Before we explore this question, let's remind ourselves of what a crossbencher is first. A crossbencher is an independent member of some legislatures and do not adopt collective policy positions. As I argued in my previous article, Baroness Meacher has every right to be critical of Brexit. It's her job as a member of the Upper Chamber to scrutinise decisions that the Government makes in the House of Commons.

But to make these comments whilst she is in charge of a All-Party Parliamentary Group European Initiative to combat the use of drugs suggests she also has a special interest in the European Union.

It is clear her comments may come in the wake of her link to the EU being shattered altogether. Perhaps she wants a job as a European Commissioner? This would suggest she has more than a special interest, but a self-interest in the superbloc.

Baroness Meacher's comments also do a disservice towards the House Of Lords as an institution. I have long argued all of my political life that the House of Lords does not need to be elected for a variety of different reasons. But to make these remarks after Article 50 has been triggered stinks of poor timing and aloofness typical of many of the Lords' peers. In fact, it amounts to nothing short of a PR disaster for the chamber. It represents the sort of attitude so many Brexit voters showed towards the establishment last year.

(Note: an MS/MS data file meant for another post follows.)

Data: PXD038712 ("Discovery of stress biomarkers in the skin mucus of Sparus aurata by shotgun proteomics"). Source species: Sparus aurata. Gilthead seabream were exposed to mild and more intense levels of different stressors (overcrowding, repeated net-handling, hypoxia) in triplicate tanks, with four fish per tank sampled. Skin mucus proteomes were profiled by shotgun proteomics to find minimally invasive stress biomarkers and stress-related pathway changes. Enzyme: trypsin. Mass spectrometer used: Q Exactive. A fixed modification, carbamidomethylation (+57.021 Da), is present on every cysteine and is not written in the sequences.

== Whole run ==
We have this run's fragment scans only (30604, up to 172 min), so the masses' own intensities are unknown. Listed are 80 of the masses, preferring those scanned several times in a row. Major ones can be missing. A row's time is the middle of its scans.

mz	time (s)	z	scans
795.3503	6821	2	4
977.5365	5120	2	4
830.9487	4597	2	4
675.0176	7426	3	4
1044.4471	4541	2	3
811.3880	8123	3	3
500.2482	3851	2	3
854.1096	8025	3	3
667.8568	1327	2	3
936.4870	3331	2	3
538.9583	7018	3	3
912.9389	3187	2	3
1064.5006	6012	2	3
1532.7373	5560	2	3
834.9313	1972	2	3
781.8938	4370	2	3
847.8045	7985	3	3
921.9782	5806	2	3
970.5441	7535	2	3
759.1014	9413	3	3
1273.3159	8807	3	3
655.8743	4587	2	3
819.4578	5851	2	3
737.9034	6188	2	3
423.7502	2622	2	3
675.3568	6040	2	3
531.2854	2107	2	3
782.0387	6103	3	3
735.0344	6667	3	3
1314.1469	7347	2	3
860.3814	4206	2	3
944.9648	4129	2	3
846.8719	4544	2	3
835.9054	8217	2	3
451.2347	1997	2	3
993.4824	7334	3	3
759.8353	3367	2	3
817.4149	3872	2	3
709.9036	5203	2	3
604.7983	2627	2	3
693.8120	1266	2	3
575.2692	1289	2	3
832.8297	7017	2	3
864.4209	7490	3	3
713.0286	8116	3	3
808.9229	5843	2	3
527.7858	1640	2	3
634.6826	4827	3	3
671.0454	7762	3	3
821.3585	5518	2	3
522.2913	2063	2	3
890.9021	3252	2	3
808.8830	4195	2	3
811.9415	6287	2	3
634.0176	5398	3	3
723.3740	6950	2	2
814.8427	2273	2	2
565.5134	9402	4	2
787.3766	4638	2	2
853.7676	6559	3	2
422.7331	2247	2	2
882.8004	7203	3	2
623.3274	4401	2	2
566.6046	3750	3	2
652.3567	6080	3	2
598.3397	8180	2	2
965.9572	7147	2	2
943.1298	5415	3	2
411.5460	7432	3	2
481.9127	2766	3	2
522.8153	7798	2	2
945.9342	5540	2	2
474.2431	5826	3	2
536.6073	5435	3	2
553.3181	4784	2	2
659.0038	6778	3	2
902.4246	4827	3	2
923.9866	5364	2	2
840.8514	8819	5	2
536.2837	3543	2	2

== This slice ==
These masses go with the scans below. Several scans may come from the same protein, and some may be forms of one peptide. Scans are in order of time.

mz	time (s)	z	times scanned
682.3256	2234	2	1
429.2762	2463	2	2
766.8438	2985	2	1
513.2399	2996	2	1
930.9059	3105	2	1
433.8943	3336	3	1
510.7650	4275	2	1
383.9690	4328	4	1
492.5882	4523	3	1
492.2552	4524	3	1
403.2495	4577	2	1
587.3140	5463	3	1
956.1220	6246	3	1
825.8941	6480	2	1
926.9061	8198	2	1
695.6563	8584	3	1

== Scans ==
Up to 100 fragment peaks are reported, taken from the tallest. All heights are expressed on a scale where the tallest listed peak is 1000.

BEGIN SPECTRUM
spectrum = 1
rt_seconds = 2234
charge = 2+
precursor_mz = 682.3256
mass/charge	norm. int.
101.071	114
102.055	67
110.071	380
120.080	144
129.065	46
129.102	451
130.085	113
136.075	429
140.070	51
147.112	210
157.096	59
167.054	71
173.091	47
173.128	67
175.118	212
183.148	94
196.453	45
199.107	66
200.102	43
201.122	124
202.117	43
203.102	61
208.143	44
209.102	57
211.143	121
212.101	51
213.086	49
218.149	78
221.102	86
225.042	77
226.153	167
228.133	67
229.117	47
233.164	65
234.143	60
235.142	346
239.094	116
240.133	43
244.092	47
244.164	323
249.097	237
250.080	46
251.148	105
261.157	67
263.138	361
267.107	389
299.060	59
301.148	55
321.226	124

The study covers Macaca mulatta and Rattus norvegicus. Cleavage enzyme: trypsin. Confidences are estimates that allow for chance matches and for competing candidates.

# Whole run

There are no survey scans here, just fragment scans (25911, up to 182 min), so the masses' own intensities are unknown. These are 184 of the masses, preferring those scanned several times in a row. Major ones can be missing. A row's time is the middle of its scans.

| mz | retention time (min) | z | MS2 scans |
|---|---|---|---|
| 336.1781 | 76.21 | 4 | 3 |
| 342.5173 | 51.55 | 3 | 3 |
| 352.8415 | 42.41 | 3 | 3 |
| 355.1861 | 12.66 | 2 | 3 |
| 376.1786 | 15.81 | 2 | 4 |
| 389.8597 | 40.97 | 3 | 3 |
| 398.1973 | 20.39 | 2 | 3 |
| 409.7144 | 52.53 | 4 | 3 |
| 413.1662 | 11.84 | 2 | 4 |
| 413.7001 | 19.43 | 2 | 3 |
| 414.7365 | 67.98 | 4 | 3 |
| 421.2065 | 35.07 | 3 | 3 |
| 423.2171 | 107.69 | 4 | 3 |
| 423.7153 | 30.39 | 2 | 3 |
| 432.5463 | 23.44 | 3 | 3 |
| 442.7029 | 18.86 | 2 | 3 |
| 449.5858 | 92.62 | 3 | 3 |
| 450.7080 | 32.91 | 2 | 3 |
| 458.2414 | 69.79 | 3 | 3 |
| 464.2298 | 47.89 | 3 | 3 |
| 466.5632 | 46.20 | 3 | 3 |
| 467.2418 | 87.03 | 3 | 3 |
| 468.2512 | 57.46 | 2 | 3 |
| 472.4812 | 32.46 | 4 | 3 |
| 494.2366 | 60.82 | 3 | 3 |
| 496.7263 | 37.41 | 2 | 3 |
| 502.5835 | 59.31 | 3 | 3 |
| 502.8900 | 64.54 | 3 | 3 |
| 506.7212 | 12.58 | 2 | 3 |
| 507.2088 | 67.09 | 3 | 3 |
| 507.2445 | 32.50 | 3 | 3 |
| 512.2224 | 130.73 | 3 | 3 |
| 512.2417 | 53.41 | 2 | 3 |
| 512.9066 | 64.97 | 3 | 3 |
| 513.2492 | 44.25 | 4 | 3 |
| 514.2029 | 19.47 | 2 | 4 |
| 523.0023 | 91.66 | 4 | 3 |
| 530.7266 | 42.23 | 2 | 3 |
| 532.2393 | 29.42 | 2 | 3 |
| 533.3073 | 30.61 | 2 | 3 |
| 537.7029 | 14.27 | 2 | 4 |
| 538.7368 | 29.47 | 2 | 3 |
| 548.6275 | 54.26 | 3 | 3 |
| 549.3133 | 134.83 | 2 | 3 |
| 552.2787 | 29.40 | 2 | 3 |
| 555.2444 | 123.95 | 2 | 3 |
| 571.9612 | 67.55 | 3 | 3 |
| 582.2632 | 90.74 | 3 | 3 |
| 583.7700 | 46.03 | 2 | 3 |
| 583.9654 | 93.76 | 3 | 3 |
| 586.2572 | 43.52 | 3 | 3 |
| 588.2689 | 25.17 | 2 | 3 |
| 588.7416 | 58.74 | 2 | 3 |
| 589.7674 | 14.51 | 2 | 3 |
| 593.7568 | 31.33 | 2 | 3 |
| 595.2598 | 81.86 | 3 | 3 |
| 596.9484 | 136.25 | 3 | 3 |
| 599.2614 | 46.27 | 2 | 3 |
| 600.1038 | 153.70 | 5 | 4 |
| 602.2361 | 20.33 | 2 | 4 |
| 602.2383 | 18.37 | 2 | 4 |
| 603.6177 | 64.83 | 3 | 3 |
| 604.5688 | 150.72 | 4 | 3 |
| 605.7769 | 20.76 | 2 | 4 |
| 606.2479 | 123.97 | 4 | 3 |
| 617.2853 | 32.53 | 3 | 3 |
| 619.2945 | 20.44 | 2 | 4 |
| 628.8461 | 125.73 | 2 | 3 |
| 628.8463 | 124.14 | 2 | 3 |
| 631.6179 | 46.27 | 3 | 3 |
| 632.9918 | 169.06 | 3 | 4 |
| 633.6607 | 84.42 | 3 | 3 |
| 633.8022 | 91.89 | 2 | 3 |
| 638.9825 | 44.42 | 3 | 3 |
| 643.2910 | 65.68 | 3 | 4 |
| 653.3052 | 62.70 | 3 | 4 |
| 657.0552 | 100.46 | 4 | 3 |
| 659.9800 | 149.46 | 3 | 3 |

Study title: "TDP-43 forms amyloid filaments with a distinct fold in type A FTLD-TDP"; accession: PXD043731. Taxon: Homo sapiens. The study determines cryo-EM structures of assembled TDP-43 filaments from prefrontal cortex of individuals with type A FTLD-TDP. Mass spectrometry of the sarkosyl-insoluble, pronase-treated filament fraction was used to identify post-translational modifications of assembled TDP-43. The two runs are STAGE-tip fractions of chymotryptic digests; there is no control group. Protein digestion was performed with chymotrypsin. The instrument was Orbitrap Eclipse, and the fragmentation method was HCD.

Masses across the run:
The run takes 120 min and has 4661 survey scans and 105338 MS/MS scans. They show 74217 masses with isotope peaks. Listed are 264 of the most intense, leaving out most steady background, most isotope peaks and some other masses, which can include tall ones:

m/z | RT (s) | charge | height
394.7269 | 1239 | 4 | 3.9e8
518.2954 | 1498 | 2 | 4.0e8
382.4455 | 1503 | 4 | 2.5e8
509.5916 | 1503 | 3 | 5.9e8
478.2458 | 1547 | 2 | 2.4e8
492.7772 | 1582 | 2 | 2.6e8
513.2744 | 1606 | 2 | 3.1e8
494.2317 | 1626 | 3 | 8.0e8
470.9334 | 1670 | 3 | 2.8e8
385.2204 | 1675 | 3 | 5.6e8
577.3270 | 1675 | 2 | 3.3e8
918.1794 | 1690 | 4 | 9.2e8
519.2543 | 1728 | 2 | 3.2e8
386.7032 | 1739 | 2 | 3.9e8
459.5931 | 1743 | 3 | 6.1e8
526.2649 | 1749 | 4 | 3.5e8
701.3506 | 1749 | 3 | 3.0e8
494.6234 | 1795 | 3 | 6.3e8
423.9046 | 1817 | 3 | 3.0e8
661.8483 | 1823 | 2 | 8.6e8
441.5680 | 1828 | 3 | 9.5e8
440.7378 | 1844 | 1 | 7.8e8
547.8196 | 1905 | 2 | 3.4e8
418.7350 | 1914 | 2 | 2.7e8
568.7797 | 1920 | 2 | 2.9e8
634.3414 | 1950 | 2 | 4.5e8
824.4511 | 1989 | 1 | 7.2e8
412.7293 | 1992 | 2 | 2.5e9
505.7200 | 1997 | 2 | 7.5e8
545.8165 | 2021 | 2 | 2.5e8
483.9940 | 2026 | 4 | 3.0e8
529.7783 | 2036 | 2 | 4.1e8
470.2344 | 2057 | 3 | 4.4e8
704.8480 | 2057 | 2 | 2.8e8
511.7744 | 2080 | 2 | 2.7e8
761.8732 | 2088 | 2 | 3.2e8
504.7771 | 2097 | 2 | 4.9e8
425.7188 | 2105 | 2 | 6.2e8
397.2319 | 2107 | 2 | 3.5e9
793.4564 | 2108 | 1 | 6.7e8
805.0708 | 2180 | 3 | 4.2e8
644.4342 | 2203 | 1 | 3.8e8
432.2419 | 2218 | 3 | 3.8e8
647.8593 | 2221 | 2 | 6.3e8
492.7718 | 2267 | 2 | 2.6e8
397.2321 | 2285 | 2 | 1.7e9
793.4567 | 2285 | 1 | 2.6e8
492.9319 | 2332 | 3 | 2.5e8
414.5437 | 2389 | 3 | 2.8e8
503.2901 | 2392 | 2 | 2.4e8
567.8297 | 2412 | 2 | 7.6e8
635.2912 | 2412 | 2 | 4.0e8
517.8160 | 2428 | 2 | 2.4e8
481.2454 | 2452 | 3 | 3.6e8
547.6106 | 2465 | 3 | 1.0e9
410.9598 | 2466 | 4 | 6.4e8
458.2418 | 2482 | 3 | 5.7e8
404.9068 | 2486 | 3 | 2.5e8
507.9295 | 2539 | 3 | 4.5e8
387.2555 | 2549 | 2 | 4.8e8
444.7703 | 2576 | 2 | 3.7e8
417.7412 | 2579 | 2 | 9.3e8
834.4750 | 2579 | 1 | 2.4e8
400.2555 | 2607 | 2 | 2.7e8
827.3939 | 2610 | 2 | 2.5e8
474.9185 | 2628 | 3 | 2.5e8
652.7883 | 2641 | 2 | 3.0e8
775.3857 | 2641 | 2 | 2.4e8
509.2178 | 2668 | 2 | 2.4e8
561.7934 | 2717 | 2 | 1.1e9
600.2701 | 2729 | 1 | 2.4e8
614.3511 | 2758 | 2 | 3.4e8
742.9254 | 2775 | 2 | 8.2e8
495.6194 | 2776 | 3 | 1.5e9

The baroness has also based her arguments that Brexit needs to be reversed on opinion polls. Since when have they been a reliable indicator of public opinion recently? And she claims many voters were ill-informed about the process.

Baroness Meacher is meant to be an independent crossbencher. If she wants Brexit to end, one has to wonder whether or not, like so many politicians in Westminster, she is worried she is going to lose an opportunity to progress up the greasy pole of politics once we leave the EU.